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April 1962


Author Affiliations

441 East 68th St. New York 21

Arch Ophthalmol. 1962;67(4):539-540. doi:10.1001/archopht.1962.00960020539029

I do not reject the use of statistics, but I do condemn not going beyond them.

—Claude Bernard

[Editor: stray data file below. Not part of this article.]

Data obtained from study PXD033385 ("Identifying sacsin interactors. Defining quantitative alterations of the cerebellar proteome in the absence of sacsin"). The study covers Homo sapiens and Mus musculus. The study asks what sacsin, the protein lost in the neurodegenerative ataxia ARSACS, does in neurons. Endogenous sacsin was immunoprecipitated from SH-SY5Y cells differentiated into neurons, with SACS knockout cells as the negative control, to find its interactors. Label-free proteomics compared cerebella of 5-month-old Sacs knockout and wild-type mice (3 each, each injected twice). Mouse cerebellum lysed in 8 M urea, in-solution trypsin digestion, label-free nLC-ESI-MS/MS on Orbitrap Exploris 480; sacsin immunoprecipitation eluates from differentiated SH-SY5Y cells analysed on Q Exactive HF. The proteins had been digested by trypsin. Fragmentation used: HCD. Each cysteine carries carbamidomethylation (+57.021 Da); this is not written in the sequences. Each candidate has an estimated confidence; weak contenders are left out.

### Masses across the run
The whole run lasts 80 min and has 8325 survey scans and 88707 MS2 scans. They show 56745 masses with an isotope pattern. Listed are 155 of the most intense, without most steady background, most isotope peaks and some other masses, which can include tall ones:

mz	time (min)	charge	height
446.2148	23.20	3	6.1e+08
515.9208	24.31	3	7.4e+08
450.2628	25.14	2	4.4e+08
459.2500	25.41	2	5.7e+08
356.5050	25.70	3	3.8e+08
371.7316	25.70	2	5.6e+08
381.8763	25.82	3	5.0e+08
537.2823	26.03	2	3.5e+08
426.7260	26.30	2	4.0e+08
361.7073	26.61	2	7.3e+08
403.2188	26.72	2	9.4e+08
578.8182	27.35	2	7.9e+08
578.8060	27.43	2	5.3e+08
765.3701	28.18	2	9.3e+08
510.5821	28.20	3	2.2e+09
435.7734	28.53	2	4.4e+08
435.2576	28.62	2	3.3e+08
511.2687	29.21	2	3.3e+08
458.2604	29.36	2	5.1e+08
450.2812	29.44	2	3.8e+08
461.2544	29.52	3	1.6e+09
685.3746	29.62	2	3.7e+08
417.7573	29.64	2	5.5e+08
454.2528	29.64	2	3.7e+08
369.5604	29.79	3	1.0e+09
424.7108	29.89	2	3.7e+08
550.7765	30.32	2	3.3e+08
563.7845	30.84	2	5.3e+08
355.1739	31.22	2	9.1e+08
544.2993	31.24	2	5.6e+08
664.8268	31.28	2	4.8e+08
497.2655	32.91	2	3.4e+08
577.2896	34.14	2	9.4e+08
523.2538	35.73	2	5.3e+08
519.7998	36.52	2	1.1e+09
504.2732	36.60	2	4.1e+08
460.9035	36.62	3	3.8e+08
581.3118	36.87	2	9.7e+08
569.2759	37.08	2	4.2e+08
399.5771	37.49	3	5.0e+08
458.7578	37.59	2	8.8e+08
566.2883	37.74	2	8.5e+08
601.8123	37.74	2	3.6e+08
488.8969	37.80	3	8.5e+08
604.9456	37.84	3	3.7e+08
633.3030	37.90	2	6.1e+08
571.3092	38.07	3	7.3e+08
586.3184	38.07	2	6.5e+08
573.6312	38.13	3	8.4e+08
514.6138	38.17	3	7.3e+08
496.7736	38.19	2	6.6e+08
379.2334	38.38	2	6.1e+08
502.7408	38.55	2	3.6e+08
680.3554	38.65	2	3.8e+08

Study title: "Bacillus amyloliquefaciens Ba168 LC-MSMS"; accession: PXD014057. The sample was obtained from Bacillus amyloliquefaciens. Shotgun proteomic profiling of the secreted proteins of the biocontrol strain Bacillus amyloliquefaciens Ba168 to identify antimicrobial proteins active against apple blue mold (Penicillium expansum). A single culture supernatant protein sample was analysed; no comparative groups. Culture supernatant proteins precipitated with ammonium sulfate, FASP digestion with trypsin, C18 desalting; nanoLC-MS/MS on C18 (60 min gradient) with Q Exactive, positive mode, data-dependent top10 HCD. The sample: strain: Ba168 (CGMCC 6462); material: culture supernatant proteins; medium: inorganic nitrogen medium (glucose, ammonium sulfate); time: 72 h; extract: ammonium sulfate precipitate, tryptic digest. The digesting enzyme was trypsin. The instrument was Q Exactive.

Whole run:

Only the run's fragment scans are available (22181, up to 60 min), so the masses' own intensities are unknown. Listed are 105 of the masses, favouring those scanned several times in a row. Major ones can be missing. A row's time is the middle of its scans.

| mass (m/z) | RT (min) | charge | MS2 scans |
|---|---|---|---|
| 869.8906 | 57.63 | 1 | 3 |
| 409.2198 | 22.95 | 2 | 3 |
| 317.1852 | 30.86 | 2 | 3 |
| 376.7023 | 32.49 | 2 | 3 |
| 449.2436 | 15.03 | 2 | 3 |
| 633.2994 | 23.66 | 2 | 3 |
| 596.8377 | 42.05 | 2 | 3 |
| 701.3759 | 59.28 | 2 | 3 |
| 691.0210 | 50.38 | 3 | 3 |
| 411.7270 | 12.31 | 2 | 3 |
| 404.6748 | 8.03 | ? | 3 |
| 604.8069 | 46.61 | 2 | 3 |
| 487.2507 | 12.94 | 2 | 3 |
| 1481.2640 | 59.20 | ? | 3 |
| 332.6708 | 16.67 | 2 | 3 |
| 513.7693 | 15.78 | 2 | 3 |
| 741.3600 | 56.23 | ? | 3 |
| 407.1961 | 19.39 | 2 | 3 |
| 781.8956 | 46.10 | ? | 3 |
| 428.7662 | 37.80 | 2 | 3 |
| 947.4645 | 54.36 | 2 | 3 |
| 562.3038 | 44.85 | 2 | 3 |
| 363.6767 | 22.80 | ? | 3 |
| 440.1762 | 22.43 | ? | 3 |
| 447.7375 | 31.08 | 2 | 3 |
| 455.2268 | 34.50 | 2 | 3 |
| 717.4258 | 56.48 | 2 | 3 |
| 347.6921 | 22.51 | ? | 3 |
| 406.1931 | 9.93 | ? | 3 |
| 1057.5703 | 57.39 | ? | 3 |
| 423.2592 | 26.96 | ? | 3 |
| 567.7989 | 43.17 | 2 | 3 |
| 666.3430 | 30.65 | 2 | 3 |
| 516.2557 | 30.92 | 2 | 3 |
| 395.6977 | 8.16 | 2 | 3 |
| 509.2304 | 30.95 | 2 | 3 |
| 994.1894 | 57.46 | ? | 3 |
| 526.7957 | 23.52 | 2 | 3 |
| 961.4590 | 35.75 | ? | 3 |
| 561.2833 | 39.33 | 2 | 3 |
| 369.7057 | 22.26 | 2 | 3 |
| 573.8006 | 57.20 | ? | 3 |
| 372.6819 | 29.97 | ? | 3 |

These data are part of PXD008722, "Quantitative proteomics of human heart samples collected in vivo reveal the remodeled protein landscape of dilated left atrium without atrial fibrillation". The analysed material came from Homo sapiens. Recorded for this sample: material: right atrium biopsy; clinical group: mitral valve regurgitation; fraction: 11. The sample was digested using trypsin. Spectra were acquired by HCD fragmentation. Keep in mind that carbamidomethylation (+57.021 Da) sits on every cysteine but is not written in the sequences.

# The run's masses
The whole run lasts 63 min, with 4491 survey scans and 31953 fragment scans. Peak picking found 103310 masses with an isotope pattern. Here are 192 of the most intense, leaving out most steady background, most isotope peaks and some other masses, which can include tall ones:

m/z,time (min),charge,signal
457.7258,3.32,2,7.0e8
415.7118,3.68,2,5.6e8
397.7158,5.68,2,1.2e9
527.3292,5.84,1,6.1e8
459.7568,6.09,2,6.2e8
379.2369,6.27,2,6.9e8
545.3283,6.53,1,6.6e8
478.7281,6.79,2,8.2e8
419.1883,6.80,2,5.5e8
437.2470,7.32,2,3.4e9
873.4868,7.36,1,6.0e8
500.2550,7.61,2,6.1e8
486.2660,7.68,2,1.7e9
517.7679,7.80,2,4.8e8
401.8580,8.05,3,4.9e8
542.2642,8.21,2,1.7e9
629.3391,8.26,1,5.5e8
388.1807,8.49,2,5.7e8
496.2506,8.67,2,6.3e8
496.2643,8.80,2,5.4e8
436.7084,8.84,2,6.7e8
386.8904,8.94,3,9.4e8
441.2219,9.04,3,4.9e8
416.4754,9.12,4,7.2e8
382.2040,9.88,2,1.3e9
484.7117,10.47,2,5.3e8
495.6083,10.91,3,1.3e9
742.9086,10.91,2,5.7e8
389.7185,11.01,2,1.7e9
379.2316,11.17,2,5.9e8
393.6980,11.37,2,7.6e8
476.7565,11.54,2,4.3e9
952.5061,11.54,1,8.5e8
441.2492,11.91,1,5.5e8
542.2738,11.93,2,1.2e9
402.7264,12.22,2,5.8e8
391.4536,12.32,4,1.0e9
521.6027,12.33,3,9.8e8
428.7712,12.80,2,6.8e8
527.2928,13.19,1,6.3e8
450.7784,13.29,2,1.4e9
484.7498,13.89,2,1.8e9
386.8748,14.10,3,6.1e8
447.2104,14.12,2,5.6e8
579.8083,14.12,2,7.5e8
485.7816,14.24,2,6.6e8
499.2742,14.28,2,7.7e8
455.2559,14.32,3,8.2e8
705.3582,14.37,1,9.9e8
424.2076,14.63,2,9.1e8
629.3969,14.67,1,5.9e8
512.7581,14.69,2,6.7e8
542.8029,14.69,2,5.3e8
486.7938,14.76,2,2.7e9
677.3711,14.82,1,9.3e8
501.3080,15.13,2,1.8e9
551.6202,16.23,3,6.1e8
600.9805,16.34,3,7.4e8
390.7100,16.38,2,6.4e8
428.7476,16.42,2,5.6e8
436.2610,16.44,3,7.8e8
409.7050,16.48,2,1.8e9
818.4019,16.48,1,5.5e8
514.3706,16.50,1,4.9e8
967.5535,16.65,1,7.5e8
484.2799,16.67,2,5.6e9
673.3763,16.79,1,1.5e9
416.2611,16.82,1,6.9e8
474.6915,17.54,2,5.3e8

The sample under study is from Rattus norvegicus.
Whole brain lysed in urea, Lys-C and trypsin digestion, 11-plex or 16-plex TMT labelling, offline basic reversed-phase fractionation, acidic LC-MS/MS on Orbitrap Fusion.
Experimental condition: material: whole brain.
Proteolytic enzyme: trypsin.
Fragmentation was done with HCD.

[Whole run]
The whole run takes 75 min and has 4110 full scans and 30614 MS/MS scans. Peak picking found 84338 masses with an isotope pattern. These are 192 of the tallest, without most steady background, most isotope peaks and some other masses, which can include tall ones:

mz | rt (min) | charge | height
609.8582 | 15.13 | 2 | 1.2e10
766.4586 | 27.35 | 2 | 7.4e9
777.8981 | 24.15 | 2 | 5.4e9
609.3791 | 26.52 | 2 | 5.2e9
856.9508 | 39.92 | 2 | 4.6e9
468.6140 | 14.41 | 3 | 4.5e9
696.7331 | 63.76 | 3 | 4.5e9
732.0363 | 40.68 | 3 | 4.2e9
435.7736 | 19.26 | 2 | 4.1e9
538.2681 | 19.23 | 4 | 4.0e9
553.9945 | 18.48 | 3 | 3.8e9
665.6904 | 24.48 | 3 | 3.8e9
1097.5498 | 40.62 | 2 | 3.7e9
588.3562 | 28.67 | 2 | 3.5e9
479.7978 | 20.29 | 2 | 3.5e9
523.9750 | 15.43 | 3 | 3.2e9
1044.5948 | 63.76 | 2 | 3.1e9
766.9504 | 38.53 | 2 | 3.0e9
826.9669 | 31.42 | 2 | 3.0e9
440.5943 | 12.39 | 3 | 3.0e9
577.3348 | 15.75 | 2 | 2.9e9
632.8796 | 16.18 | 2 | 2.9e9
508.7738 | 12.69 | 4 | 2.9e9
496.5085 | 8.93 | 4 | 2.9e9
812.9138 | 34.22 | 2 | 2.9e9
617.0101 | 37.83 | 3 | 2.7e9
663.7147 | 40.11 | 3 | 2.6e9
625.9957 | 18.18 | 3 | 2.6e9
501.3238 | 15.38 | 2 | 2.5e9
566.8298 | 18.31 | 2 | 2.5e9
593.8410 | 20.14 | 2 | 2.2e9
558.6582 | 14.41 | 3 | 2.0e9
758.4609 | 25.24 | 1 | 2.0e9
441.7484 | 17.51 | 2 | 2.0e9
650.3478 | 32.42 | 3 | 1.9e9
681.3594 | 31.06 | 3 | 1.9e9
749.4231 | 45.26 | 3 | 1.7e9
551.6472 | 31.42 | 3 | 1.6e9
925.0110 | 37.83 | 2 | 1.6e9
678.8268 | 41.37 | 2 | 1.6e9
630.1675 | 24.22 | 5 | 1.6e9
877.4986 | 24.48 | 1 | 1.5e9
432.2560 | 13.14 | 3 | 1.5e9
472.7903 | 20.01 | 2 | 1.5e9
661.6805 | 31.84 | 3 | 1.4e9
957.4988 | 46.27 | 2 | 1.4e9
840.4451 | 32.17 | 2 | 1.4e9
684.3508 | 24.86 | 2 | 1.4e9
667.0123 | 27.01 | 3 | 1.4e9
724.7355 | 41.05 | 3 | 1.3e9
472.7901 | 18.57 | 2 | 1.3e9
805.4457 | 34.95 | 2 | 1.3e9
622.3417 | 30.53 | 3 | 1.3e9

To the Editor:  —In the spring of 1960 Drs. Black and Bunim of the National Institutes of Health contacted Drs. William Kammerer and Richard Freyberg of Cornell, telling them that they had discovered a high incidence of posterior subcapsular cataracts (PSC) in steroid-treated rheumatoid arthritics, and asked if they would assemble for ocular examination a group of their own patients who were so treated. I was asked to cooperate. Eleven patients answered the hurry-up request and came in to be examined by Dr. R. Oglesby (N.I.H.) and me. One 64-year-old woman who had been treated for many years had an early nuclear sclerosis and PSC (9%). I have never seen nor heard of any allusion by the N.I.H. group to these 11 patients examined by them. Following this we put on a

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